Run Games Within Your React Native Apps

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In this talk we will see how we can bridge React Native app with commonly used game engine Unity3d for two way interaction between the game and React Native app


28 min
02 Dec, 2022

Video Summary and Transcription

Today's Talk discusses integrating Unity into React Native apps for game development. Unity provides a wide range of capabilities and can be seamlessly integrated with React Native. The integration involves using the Unity View component and the Unity Message callback to enable communication between the two platforms. Native plugins are created to facilitate communication between Unity and React Native. The performance of Unity in React Native apps is comparable to regular React Native apps, and the decision to use Unity or React Native depends on the app's use case and need for advanced UI and gaming capabilities.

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1. Introduction to Game Development in React Native

Short description:

Today we'll talk about how you can run games within your React native apps. Game development is hard and involves rendering, physics, AI, networking, sound engine, concept art, creative assets, level design, gameplay mechanics, animations, UI, and post processing. Game engines handle most of these tasks.

Yeah, thanks for having me here. Really excited finally. Two years of not being at in-person conferences to finally be here, one of my favorite conferences, so like really excited to see the audience.

And today we're going to talk about some cool stuff. We'll talk about how you can run games within your React native apps. So, yeah. Clicker is working. Cool.

So, a bit about myself. So I'm Vladimir Novik, I'm software architect and consultant, and I do a bunch of stuff in all these fields, and beyond that. So if you're interested in like something within these fields, you can reach out on Twitter or my website.

So let's start with like the first statement that game development is pretty hard. So you need to take care of a lot of things there. Rendering, 3D, materials, lighting, only this kind of stuff. Physics, how objects interact. How they collide with each other. Is there a gravity, acceleration, all this kind of stuff. AI, how enemies attack your character. How the pathfinding algorithms, all of that. Networking, sound engine because it's not enough to just have like regular music in the game. It's all sounds of interactions, of like effects and even sounds of the footsteps when your character is walking.

And when you think of a game, you start with a concept art. So, you need to come up with the idea how to do that and you basically need to get lots and lots of creative assets, which is hours and hours of work of 3D artists. Or you need to purchase them. You get into like level design of things. How you structure each level, how they can be like inherently more complex than one another without actually impacting gameplay. Speaking of which, there is gameplay mechanics, which is different from game to game that you need to take account for. Animations, character animations, UI animations, all of that. And obviously post processing, because effects matter if you have like a bloom effect of like things blooming or HDR and stuff like that. And most of these things are taken care of by game engines.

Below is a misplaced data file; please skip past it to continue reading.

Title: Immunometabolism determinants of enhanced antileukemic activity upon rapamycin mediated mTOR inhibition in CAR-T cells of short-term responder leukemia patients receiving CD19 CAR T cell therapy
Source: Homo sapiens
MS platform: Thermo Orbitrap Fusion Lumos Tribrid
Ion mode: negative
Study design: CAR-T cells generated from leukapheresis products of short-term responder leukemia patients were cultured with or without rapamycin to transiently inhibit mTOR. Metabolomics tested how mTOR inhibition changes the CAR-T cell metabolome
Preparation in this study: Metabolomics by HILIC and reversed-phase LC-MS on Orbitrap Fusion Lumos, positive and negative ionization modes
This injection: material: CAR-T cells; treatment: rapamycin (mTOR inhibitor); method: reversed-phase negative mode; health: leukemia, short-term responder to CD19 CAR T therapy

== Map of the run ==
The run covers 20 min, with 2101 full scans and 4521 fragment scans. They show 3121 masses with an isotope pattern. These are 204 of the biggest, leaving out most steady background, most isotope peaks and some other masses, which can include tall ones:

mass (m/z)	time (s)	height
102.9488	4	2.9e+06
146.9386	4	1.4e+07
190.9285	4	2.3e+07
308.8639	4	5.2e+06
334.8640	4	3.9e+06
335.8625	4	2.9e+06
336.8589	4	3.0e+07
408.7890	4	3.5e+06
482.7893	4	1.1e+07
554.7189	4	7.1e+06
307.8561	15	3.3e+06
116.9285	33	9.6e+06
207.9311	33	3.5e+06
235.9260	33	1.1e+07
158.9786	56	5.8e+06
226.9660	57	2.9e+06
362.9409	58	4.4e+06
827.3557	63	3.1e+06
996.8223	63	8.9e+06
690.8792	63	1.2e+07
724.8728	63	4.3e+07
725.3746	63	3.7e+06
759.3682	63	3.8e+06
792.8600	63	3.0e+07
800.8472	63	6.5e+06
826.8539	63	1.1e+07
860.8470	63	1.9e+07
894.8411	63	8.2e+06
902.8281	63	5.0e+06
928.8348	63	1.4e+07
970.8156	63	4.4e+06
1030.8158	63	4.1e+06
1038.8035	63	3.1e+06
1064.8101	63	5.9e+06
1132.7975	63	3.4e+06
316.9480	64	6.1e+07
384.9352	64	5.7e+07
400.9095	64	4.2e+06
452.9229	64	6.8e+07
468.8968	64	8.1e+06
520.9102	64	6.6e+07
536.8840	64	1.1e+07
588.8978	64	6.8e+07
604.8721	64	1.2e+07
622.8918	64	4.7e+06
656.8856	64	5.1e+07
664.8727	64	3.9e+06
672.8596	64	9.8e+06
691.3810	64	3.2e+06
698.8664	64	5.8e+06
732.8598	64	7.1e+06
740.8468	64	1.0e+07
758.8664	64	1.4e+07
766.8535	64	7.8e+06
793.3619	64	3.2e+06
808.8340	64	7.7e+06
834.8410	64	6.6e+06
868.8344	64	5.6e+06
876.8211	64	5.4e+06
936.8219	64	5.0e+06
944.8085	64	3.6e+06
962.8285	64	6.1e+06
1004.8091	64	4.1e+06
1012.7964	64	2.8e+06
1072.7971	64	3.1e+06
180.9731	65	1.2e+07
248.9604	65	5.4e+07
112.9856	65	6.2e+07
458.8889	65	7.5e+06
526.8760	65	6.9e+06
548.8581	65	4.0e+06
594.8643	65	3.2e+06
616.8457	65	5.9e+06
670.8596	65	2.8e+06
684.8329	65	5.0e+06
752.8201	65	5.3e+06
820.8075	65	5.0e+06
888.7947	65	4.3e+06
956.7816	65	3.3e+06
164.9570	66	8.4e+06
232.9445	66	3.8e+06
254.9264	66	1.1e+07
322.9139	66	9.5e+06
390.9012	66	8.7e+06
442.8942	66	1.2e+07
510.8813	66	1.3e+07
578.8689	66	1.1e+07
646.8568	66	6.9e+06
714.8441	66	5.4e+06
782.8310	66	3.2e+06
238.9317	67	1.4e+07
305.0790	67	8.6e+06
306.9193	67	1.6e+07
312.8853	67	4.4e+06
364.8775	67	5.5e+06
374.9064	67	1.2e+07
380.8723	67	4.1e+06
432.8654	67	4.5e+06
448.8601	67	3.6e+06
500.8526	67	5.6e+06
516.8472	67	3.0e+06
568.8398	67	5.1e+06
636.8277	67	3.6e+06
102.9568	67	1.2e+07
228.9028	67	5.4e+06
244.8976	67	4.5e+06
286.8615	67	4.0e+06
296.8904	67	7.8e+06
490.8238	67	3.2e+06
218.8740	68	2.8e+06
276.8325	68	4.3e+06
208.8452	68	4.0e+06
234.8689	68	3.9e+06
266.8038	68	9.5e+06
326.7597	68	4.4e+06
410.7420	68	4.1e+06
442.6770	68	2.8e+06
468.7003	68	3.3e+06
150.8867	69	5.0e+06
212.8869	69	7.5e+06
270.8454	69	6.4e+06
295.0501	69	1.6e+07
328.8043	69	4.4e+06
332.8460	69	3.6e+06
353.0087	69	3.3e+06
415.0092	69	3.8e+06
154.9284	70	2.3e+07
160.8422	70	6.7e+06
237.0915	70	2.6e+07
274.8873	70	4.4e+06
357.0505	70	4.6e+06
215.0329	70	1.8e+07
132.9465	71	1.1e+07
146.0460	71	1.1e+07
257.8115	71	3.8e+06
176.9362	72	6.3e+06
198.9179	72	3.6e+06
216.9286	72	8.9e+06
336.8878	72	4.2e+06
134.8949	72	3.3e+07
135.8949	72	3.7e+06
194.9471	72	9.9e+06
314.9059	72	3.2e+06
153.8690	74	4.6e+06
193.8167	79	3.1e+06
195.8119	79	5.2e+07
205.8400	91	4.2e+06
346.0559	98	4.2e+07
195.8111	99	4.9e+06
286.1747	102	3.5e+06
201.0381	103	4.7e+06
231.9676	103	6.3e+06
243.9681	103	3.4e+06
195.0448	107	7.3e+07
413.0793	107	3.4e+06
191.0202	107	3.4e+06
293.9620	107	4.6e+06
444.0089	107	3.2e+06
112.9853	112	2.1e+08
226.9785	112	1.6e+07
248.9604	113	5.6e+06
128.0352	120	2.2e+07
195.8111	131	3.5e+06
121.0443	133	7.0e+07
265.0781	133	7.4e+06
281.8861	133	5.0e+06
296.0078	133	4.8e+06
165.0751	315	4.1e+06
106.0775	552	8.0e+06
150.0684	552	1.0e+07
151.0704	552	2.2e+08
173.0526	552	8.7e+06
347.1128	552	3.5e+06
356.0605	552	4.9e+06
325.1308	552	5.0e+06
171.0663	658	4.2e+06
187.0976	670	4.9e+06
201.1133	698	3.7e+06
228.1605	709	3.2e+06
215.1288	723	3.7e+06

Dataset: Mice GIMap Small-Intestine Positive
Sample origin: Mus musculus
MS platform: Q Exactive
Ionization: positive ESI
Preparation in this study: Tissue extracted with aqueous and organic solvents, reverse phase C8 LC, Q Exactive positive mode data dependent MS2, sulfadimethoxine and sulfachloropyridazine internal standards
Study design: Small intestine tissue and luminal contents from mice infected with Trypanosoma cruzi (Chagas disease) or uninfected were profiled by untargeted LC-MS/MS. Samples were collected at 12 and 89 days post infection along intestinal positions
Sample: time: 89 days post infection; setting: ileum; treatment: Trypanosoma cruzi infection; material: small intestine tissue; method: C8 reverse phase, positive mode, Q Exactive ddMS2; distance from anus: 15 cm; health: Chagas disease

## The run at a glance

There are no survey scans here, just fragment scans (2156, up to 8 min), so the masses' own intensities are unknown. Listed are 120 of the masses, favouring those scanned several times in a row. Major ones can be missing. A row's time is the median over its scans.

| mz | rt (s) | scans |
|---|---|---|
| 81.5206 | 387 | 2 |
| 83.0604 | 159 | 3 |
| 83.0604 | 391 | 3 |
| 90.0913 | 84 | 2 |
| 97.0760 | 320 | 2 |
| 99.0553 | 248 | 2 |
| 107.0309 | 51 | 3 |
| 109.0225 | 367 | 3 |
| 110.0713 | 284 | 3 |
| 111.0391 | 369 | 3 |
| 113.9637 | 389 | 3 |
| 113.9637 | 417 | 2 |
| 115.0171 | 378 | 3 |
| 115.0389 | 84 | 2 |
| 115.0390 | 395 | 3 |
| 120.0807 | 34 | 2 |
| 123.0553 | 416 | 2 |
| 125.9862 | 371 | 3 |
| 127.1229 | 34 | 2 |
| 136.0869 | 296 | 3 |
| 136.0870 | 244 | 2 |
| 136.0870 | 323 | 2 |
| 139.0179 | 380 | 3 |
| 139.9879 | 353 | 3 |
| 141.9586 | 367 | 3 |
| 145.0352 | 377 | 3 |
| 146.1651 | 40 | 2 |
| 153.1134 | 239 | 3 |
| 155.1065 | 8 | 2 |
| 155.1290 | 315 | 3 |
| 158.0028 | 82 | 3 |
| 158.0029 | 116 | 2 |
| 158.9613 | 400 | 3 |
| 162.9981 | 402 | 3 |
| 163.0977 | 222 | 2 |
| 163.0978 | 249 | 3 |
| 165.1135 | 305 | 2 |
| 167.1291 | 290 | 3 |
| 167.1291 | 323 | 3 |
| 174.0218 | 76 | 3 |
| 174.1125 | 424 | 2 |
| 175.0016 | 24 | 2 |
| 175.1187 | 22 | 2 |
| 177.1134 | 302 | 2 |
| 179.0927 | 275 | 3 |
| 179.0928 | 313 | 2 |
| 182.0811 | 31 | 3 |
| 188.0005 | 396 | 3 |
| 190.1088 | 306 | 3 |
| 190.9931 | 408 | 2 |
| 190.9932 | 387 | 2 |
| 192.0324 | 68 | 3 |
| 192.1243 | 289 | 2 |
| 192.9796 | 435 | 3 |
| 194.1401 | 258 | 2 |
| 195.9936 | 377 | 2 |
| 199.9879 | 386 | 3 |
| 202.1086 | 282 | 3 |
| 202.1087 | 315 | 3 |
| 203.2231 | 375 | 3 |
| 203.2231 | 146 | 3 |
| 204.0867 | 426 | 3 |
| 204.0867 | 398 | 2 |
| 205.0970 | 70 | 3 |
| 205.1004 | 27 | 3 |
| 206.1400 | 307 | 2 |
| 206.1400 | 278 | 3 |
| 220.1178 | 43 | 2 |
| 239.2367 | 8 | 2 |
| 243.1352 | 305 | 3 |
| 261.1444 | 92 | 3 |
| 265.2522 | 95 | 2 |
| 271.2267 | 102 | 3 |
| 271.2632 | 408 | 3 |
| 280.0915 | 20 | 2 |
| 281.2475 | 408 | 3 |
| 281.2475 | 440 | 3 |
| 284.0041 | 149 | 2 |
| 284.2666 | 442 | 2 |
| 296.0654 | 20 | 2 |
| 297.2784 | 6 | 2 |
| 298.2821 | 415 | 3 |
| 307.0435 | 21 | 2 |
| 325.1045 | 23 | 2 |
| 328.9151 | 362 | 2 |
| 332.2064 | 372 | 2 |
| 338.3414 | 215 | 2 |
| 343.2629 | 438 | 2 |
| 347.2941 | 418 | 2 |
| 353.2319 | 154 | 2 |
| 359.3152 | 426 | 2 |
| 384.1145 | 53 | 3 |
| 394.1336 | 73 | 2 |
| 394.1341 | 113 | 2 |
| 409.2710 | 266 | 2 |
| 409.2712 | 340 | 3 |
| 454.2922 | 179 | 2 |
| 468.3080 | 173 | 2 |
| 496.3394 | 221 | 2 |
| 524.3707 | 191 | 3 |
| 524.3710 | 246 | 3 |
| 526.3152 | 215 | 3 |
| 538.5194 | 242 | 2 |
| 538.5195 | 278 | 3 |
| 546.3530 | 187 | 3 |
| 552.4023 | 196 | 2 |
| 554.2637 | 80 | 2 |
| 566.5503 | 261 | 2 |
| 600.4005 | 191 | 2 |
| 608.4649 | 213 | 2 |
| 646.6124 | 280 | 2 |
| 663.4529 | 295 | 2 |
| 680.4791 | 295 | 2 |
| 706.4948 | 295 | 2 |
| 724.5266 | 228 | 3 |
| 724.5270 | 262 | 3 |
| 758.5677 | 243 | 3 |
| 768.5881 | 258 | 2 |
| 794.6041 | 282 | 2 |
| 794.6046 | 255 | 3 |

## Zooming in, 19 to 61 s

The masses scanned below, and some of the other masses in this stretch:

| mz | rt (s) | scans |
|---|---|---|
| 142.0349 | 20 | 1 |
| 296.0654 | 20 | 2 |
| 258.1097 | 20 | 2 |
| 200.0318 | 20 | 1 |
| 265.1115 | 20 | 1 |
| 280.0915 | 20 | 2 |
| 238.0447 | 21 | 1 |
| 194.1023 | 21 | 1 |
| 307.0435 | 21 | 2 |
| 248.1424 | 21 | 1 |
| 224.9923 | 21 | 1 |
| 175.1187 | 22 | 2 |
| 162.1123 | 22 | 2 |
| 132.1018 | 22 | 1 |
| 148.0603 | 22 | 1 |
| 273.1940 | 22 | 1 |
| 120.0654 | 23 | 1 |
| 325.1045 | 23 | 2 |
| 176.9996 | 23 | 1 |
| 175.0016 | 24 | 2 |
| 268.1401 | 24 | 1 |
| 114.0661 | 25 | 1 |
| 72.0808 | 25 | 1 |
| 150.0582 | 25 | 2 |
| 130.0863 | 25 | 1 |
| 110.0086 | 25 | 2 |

2. Using Unity as a Library in React Native

Short description:

Today we'll talk about using Unity as a library in React Native. Unity provides a wide range of capabilities, including 2D and 3D world building, characters, mobile, AR, VR, and more. We'll focus on the major feature of using Unity as a library, which allows for seamless integration with React Native. We'll also have a demo to showcase the possibilities and performance of Unity in React Native.

So, we need to have one. There are multiple ones and the top ones in the market, one of them was actually mentioned in last talk. It's Unity.

Now, the other one is Unreal, but today we will talk about Unity game engine, and how we can actually create it, create a wrapper for Unity, and wrap it into our React Native app.

Now, Unity gives us lots and lots of capabilities, that is, from their website, has like 2D, 3D world building, characters, mobile, AR, VR, lots of stuff. And you can actually use all these capabilities and wrap them into React Native apps nowadays, which is pretty cool, I think.

So, features for mobile that Unity has, there is a lot of them, I will just briefly go through some of them. So, you have like a rendering pipeline with lightness systems and how you present realistic textures on objects and stuff like that. Native 2D tools if you want to create complex 2D games. You have visual scripting. Now, if let's say you don't want to write in C-sharp, which is the language Unity is using for development, you can actually use visual tools to really create your game, like full blown game using visual scripting. Harmonization solutions, AR, which is one of the main reasons to use Unity within React Native because AR within Unity is going like really low level, working with ARKit and ARCore and it's really, really performant. And you can check other features here on the link above on what Unity supplies.